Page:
Friday, August 1, 2014

The End: Jam In The Band 3, #4

The final issue of a project that took seven years to complete, Jam In The Band Volume 3 #4 is an appropriately low-key ending to a story that reached its climax in Volume 2. Volume 1 followed an all-woman rock band from a small town, documenting its rise and the thrills surrounding that rise. Volume 2 followed the tensions that started to mount as its megalomaniacal lead singer, Bianca, constantly tried to urge the band on to greater success while her bandmates started to push back against her control. It eventually saw the band fall apart during a pressure cooker of a European tour. The first three issues of Volume 3 have been an extended epilogue, as each band member found different ways to pick up the pieces. Bass player Corbin joined a new, fun band. Drummer Tiara moved in with her boyfriend Nathan, a writer who covered the band, Pitch Girl, in its early days. Bianca was the only member of the band who couldn't let go, cutting herself off and alienating most of her friends while flirting with suicide. The end of the third issue saw her slow recovery 

While this issue and volume to a certain extent are simply about balancing an artistic career with growing up, it's more accurate to say that it's about how we measure success. What success looks like to each of the characters is quite different, and what trade-offs they're willing to accept for that success are also different. Bianca had the hardest fall because her goal was nothing less than worldwide fame, fortune and rock stardom. For Tiara, the band was about fun and getting out of her small town; even as a married woman, she still has a small band she plays with as an artistic outlet. For Corbin, the introvert who hid her loneliness with drinking and hooking up with women she met at shows, she never found the true love she wanted but at least has a new, fun band to play with. What I liked best about this issue is that Enrico wisely avoided making the wedding of Tiara and Nathan a cathartic experience for the whole band. Instead, Bianca goes to Germany to front a different rock band, launching herself back into life on the road with a wiser perspective but still brimming with enthusiasm. 

There's a song whose lyrics play in the final sequence of the book, one about being with your friends. The song ends by saying "Don't you miss all your friends tonight/But I can't be with my friends tonight/No I can't be with my friends tonight/I won't miss all my friends tonight" as we see scenes from the wedding and Bianca texts a friend to see how it went while she's in the airport leaving town. It's a scene that evokes that feeling of trade-offs that each of the characters faced. For Bianca, missing that wedding and being unable to either come to grips with the decision that Tiara made or making a scene and confronting her about it at the wedding seemed like impossible choices. For her, better to simply walk away, even if it's a decision that essentially ended many of those friendships. Bianca was no longer in charge of the lives of her friends and that realization, along with the realization that it was impossible not to think of them as being an extension of her will as an artist, that made the decision to simply walk away the smart one. Bianca was a fundamentally damaged character, one who sought solace through her talent and ambition, but it only dawned on her late in the story what kind of effect she could have on others. A reconciliation simply would have been impossible, especially at this stage of their lives.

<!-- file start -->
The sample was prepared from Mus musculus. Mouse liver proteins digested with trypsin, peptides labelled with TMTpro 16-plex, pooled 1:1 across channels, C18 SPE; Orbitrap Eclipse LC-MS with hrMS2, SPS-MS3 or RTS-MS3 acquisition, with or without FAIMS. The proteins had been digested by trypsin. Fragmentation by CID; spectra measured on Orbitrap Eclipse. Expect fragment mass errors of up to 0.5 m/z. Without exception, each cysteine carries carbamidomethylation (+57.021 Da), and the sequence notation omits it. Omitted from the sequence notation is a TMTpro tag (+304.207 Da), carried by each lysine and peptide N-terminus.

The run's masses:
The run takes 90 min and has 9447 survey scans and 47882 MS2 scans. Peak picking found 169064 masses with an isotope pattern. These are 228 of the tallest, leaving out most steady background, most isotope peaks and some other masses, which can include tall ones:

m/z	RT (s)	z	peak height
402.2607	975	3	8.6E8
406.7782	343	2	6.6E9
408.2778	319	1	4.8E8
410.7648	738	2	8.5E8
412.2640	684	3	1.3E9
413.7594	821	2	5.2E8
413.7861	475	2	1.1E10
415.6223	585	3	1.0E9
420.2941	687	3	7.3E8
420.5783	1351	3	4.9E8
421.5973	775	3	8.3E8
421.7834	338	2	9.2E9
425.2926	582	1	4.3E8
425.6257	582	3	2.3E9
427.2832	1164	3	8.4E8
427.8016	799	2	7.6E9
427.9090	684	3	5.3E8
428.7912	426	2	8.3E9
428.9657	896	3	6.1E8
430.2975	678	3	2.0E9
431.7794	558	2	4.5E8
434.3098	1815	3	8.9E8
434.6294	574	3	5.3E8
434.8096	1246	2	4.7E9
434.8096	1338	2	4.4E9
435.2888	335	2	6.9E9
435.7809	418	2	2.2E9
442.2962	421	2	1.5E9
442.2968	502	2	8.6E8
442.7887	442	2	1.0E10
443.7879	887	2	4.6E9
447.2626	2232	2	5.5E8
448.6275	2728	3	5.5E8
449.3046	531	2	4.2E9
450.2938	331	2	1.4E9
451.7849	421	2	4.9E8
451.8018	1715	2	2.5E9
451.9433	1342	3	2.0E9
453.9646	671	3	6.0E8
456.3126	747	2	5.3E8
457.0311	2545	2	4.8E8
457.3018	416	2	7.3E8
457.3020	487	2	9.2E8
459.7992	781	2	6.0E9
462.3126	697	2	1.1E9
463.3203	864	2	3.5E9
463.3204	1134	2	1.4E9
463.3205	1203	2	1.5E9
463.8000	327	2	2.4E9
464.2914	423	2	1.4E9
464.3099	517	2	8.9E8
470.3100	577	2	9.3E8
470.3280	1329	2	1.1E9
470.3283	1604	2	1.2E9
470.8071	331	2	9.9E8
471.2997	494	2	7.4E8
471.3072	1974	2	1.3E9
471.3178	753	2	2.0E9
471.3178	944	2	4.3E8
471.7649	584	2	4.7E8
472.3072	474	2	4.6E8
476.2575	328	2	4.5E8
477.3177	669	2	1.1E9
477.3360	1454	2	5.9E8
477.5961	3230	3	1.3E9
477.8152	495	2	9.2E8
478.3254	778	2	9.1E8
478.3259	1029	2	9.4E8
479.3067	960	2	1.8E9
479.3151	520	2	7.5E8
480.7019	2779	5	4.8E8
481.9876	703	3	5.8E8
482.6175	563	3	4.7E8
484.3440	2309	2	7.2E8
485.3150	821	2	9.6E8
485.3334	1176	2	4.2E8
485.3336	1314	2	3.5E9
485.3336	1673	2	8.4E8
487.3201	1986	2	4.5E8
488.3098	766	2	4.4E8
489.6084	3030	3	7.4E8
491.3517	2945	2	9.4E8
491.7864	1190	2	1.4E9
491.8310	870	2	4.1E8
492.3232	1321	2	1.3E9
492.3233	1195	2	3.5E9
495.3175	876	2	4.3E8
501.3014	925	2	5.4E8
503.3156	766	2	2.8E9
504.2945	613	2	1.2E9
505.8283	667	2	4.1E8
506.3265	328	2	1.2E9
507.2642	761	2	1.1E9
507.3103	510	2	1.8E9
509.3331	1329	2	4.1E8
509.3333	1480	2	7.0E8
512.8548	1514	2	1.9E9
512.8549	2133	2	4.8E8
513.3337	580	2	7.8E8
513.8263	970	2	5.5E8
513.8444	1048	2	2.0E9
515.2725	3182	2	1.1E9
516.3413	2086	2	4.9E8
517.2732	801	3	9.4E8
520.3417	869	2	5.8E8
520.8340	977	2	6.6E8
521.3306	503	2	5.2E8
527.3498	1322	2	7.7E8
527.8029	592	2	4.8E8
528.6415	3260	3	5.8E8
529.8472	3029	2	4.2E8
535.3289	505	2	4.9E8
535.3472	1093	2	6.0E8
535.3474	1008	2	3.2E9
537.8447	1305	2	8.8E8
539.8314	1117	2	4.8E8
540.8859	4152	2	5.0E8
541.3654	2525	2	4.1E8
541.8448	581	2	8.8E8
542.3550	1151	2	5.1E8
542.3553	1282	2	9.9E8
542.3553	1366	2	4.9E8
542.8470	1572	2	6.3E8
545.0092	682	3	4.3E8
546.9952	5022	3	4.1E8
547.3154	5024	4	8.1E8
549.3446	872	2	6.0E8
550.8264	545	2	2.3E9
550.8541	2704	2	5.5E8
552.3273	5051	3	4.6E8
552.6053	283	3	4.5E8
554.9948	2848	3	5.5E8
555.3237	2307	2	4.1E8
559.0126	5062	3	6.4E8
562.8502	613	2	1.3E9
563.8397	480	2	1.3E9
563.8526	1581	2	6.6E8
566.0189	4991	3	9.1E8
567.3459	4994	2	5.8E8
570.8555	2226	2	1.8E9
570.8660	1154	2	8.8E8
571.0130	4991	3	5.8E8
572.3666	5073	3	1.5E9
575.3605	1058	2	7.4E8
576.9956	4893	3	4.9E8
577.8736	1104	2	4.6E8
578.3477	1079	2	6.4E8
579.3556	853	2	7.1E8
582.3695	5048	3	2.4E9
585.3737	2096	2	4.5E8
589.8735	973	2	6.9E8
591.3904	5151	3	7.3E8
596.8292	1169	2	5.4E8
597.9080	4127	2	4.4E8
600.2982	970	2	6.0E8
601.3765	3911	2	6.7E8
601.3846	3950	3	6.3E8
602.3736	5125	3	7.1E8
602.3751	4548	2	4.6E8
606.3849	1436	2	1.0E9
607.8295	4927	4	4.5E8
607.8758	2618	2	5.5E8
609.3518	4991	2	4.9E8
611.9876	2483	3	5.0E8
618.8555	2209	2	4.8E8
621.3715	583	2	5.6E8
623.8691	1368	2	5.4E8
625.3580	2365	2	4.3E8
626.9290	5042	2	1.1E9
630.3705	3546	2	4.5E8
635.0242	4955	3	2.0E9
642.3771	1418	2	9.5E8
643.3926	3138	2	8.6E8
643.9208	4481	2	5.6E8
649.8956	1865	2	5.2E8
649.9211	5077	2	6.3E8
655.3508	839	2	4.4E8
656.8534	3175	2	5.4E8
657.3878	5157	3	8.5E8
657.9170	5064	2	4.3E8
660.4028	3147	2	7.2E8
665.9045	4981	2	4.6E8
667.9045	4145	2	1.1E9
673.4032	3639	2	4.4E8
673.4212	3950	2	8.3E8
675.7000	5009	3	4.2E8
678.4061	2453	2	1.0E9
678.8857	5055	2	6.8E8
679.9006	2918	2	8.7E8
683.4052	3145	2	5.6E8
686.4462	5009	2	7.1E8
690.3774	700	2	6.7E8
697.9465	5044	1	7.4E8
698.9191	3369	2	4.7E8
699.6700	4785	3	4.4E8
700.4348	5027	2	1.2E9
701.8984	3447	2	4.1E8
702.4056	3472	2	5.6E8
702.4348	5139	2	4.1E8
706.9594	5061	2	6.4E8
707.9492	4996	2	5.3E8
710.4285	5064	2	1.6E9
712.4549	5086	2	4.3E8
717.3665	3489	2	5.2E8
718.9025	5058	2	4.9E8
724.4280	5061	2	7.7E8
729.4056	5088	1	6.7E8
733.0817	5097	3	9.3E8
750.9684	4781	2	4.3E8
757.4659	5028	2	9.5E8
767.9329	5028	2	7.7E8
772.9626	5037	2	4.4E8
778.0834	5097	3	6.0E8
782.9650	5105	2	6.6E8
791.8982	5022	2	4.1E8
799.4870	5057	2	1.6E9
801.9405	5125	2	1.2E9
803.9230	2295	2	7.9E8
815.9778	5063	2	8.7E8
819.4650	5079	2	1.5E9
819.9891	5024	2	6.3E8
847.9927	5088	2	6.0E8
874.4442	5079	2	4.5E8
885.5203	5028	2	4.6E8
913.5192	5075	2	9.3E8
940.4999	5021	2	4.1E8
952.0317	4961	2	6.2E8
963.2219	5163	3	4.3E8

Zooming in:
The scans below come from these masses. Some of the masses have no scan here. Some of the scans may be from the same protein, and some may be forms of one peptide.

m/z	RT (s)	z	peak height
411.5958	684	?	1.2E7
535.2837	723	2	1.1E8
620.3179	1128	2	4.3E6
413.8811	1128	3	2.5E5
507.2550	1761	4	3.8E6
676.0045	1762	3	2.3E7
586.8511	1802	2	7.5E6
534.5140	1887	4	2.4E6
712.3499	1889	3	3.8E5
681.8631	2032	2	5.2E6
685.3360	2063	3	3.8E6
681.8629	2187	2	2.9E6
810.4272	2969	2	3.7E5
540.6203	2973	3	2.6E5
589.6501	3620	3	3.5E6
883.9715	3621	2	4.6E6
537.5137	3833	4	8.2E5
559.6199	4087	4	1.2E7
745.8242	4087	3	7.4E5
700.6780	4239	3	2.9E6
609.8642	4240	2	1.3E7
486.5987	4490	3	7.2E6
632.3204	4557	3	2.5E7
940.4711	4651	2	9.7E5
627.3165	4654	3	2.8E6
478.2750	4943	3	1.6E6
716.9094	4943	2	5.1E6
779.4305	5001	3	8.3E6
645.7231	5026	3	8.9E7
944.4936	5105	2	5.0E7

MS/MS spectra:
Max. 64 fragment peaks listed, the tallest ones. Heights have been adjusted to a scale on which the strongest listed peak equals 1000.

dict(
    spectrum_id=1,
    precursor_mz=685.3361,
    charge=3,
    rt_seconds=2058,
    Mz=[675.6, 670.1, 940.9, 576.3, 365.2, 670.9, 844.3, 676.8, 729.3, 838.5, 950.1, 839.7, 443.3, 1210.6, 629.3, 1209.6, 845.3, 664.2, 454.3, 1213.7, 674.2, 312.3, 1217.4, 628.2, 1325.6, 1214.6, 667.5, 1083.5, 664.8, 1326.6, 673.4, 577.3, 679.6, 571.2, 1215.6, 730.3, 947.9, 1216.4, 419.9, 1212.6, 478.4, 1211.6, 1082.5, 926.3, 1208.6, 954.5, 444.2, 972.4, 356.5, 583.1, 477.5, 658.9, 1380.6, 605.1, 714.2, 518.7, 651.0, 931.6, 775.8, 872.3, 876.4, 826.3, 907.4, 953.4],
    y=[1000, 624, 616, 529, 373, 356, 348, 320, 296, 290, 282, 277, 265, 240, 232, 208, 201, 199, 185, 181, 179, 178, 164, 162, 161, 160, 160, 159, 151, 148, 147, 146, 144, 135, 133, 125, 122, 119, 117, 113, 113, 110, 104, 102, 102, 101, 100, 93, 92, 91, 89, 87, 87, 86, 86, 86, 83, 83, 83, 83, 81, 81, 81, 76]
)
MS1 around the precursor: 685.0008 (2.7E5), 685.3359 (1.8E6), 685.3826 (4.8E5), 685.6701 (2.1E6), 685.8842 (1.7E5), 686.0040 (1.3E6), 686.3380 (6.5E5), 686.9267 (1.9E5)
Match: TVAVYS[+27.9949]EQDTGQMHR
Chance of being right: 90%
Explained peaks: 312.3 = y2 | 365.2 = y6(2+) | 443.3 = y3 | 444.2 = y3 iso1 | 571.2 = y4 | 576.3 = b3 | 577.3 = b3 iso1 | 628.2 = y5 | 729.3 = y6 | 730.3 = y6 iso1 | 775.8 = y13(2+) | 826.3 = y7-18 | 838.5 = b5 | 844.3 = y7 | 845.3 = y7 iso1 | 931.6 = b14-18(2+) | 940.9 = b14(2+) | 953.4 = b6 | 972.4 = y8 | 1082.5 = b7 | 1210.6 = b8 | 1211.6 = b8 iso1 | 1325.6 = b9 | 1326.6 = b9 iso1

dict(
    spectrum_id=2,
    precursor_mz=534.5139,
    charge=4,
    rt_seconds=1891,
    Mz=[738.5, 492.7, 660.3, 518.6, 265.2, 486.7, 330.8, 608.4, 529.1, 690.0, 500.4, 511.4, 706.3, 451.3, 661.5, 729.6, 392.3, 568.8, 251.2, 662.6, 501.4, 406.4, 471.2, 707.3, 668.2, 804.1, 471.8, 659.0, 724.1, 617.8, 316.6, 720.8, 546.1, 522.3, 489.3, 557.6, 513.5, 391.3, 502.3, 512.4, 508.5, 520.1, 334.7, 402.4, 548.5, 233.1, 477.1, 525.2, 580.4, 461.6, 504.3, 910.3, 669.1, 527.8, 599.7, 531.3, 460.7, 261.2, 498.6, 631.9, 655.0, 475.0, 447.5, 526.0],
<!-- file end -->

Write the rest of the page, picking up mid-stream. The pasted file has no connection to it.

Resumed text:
As a cartoonist, Enrico's style developed an admirable clarity as the series wound down and there became fewer exciting things to draw. He got to cut loose drawing the stage antics of Bianca's new band Omega Rugal (a band that reminds me a little of Flaming Fire), and the wedding scenes are lovely, but this issue was all about restraint, body language and finding creative visual solutions for depicting character interaction given Enrico's "flat", mostly static style. Enrico solves these problems with more detailed and varied backgrounds, greater character clarity with regard to moving in those backgrounds, and little visual flourishes like pictograms, characters being filmed for documentaries and other tricks. Combined with the other three volumes and the companion piece Life of Vice, Enrico has created quite the little epic, one that deserves far greater attention than it's received. Enrico took a lot of familiar elements and influences and turned them into something new and intensely personal. Jam In The Band is about any group of friends and artists who grow up together and struggle to find ways to continue to grow together while trying to find success in the real world. 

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